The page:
Most of the coins were minted in Baghdad and Damascus, but some came from Persia and North Africa, said archaeologist Karin Beckman-Thoor.

The team from the Swedish National Heritage Board had just started removing a stone cairn at the site "when we suddenly found one coin and couldn't understand why it was there", she told the BBC News website.

Read the rest on the BBC.

Treasury of Atreus at Mycenae

ImageThe Treasury of Atreus - also known as the Tomb of Agamemnon - is the largest and most impressive of the nine tholos tombs at Mycenae. The location of the Atreus Tomb has intrigued archaeologists for many years but by studying the landscape, the courses of the ancient roads and the various lines of sight at Mycenae, archaeologist David Mason believes he has found out why such an unusual and distinctive site was chosen for the tomb.

The Mycenaean tholos (the ancient Greek word for a round building) tomb consists of an entrance passage leading to a circular burial chamber roofed over with a corbel vault shaped like an old-fashioned beehive. The nine tholos tombs at Mycenae are divided into two groups by a long hill called the Panagi ridge. There are four tombs on the east side of the hill. Romantically named, they are, in order of construction, the Tomb of Aegisthus, the Lion Tomb, the Treasury of Atreus and the Tomb of Clytemnestra. (Incidentally, the travel writer Pausanias in the 2nd century AD called it the ‘Treasury of Atreus’, because at that time the structure was thought to have been the treasure house of Atreus, one of the legendary kings of Mycenae.) The other five tombs are located on the west side of the ridge. It has been observed that those on the east side are larger, more ornate and closer to the acropolis than those on the west side, and so are thought to have been built by rulers of Mycenae. The other five were most probably built by members of Mycenae's aristocracy.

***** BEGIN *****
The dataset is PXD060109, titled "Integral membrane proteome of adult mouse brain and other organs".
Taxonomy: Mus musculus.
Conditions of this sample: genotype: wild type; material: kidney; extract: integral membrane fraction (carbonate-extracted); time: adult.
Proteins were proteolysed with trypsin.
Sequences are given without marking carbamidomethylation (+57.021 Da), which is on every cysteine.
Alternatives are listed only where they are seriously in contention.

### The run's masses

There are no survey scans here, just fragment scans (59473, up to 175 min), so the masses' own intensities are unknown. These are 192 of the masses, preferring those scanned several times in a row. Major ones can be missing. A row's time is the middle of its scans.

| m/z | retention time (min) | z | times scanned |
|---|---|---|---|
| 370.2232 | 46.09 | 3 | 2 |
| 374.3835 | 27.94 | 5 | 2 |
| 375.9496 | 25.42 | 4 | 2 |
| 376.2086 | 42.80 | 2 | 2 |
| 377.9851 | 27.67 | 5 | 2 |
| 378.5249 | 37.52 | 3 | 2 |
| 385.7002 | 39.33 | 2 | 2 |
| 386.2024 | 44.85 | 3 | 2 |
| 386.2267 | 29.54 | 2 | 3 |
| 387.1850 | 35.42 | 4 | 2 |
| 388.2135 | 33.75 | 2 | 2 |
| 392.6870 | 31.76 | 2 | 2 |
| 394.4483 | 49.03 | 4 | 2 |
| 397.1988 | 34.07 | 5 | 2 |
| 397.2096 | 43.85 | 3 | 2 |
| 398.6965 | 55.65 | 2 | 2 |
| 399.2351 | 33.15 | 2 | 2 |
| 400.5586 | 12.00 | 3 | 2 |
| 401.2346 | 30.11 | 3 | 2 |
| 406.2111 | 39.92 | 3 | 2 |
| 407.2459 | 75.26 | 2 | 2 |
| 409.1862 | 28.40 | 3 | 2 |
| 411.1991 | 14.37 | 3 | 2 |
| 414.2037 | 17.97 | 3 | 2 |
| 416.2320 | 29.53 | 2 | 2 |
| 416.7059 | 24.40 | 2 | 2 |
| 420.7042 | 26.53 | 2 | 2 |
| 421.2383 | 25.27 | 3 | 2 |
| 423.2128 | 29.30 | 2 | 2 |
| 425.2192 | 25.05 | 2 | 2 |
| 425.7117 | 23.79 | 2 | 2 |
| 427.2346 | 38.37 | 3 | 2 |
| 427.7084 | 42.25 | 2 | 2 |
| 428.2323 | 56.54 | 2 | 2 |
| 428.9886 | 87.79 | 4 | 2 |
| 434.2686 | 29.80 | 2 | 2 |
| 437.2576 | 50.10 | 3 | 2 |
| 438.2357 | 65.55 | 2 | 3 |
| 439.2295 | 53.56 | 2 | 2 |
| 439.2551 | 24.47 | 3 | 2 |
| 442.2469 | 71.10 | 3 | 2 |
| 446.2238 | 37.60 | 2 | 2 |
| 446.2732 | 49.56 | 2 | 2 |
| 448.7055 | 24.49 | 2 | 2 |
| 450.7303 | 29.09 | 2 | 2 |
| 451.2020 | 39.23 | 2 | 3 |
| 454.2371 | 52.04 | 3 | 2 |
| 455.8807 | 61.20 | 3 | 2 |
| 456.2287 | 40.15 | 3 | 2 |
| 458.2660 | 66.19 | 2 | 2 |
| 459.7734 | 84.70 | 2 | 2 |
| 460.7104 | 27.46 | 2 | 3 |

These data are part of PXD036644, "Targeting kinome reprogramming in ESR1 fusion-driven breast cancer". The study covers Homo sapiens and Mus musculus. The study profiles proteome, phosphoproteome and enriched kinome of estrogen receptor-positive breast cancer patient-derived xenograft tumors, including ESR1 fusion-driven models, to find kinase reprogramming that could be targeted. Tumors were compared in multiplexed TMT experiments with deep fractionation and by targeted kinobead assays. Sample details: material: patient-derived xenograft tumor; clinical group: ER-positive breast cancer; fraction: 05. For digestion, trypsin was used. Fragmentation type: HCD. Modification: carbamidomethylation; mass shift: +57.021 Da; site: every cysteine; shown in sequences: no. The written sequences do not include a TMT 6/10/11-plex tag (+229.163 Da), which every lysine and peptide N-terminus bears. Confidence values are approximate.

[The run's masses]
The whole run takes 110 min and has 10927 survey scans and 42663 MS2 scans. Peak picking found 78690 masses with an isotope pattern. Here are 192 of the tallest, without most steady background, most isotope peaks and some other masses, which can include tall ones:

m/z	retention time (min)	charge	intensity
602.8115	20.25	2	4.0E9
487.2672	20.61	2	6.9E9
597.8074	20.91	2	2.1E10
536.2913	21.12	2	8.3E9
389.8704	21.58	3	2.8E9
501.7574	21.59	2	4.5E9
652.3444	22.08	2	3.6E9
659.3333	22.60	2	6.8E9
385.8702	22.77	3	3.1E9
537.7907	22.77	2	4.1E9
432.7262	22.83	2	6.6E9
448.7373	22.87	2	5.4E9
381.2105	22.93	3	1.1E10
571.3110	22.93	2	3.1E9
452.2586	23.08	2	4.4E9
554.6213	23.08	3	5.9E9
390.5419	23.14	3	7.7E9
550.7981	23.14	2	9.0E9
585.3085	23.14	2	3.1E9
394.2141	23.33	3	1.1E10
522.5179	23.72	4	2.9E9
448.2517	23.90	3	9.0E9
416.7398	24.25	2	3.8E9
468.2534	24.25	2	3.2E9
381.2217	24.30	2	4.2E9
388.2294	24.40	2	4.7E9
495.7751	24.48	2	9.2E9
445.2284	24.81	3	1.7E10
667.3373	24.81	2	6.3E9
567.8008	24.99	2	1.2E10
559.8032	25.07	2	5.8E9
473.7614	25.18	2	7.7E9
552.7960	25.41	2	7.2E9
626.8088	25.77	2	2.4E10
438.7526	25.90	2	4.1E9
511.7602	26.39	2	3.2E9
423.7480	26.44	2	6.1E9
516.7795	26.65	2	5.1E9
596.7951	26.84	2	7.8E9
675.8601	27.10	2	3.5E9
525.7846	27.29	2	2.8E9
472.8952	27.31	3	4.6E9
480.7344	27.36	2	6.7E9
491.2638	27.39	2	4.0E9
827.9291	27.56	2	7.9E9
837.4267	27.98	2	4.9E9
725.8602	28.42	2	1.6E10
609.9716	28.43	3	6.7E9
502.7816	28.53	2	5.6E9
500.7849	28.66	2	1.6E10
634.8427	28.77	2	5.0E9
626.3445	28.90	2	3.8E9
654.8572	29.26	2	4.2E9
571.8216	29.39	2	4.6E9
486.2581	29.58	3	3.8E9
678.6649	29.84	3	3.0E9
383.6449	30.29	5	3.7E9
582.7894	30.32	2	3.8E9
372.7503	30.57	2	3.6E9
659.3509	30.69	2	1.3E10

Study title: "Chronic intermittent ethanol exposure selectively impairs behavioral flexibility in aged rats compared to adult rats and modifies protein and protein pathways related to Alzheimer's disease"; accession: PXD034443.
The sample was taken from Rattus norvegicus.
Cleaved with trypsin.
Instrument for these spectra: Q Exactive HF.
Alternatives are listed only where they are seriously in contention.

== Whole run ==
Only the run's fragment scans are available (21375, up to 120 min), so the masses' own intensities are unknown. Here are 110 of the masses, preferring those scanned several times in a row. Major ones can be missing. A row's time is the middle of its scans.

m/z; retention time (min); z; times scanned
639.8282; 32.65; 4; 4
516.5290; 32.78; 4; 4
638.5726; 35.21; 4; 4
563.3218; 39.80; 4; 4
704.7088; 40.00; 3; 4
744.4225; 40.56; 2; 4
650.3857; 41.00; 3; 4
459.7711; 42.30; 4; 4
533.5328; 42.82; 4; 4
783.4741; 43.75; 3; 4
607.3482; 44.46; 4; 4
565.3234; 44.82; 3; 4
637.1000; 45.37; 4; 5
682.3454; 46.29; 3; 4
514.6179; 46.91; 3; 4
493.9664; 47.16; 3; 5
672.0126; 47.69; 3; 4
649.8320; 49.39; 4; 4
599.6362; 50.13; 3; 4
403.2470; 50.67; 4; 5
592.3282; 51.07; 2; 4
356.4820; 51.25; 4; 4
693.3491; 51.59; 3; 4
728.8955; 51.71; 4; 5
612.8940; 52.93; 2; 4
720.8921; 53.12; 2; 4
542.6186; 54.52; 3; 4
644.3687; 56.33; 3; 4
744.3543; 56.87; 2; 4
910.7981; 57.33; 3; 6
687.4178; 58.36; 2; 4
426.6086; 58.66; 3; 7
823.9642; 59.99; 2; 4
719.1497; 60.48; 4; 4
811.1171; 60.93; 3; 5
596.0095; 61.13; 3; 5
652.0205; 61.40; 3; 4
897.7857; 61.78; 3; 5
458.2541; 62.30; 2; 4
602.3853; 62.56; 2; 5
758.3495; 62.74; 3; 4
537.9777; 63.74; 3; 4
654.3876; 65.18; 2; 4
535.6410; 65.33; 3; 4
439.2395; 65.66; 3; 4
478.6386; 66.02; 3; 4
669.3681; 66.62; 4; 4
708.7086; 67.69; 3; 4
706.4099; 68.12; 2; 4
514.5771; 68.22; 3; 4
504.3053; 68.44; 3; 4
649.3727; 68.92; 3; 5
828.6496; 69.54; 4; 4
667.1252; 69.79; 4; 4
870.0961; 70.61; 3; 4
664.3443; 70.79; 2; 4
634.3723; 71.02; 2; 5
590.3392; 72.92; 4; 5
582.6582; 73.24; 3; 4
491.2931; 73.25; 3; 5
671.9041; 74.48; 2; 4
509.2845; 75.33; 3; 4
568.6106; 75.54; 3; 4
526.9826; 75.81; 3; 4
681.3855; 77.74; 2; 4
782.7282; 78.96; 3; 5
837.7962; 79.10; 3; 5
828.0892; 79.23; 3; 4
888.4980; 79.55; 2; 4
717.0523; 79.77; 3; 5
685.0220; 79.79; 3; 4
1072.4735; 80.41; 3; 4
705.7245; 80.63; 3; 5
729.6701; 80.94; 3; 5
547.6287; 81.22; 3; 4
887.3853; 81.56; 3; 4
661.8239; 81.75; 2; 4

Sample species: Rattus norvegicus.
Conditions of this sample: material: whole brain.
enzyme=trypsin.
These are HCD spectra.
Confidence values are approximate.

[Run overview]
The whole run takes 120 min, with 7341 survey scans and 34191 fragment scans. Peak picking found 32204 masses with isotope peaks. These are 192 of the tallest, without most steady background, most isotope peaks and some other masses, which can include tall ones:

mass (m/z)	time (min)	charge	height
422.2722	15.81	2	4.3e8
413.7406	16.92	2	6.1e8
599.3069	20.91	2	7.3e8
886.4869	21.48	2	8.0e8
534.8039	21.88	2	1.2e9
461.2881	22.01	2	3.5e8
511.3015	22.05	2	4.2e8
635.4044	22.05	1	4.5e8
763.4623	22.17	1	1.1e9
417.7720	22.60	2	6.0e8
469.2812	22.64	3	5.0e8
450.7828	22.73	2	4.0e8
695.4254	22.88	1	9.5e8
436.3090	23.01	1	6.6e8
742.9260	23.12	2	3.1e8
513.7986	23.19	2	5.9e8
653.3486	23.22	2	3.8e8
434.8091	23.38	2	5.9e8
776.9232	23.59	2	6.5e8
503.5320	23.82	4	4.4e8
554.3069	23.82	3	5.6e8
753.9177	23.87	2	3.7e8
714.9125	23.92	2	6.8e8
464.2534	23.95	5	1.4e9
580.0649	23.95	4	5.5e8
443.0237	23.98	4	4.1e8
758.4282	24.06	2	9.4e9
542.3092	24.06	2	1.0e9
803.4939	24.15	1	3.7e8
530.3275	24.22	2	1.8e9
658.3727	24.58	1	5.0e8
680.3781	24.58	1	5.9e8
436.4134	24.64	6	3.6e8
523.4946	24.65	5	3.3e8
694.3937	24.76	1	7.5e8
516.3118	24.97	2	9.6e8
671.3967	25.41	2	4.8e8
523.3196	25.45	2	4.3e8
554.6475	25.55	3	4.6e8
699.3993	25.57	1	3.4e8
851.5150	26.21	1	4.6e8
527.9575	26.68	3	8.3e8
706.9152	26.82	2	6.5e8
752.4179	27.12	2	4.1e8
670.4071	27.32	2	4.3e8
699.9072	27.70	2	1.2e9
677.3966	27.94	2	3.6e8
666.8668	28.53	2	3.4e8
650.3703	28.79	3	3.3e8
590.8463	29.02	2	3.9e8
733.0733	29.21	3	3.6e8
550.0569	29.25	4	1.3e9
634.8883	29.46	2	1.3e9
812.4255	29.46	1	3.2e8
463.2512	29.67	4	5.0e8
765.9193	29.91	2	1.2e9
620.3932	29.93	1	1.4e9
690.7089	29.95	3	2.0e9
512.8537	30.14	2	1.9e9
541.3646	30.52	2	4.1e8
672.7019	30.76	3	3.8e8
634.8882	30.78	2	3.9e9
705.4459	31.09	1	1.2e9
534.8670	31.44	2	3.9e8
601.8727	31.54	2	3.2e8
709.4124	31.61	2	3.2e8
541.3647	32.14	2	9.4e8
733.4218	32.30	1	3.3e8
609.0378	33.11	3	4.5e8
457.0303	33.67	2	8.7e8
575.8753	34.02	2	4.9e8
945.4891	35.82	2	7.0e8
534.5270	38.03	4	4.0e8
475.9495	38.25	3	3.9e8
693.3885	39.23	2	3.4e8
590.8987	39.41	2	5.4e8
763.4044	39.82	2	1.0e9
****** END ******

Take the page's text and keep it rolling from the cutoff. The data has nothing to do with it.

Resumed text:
Of the four 'royal' tholos tombs, three are set close together beside the acropolis hill. However, one - the Treasury of Atreus - stands by itself (No. 3 on the map, right). Approximately 500m away from the other three, this tomb is located halfway along the east slope of the Panagia ridge. This raises the question: why was the Atreus Tomb built on this particular spot and not next to the acropolis? We need to consider first the position of the tomb, as it would have been seen by travellers approaching Mycenae along certain roads; secondly, how the tomb would have been seen from the palace; and lastly, the view from the tomb itself.

Read the rest on

Ancient mosaic uncovered in park

AN ARCHAEOLOGIST has unearthed a colourful 3rd Century mosaic in Verulamium Park, St Albans, during building works on the ancient hypocaust and mosaic site.

The field archaeology unit at St Albans Museums was digging a trench for a new electricity cable when Jack Couch made the new find of a chequered mosaic.

Probably not seen for nearly 2,000 years, the mosaic is made up of red or brown tessera in a grid of grey Purbeck marble. It may be from the corridor of a town house built close to the hypocaust.

In Roman times hot air, stoked from a pit in a smaller adjoining room, was drawn underneath the floor of the hypocaust building, once part of a large house with up to 35 rooms.

Read the rest here.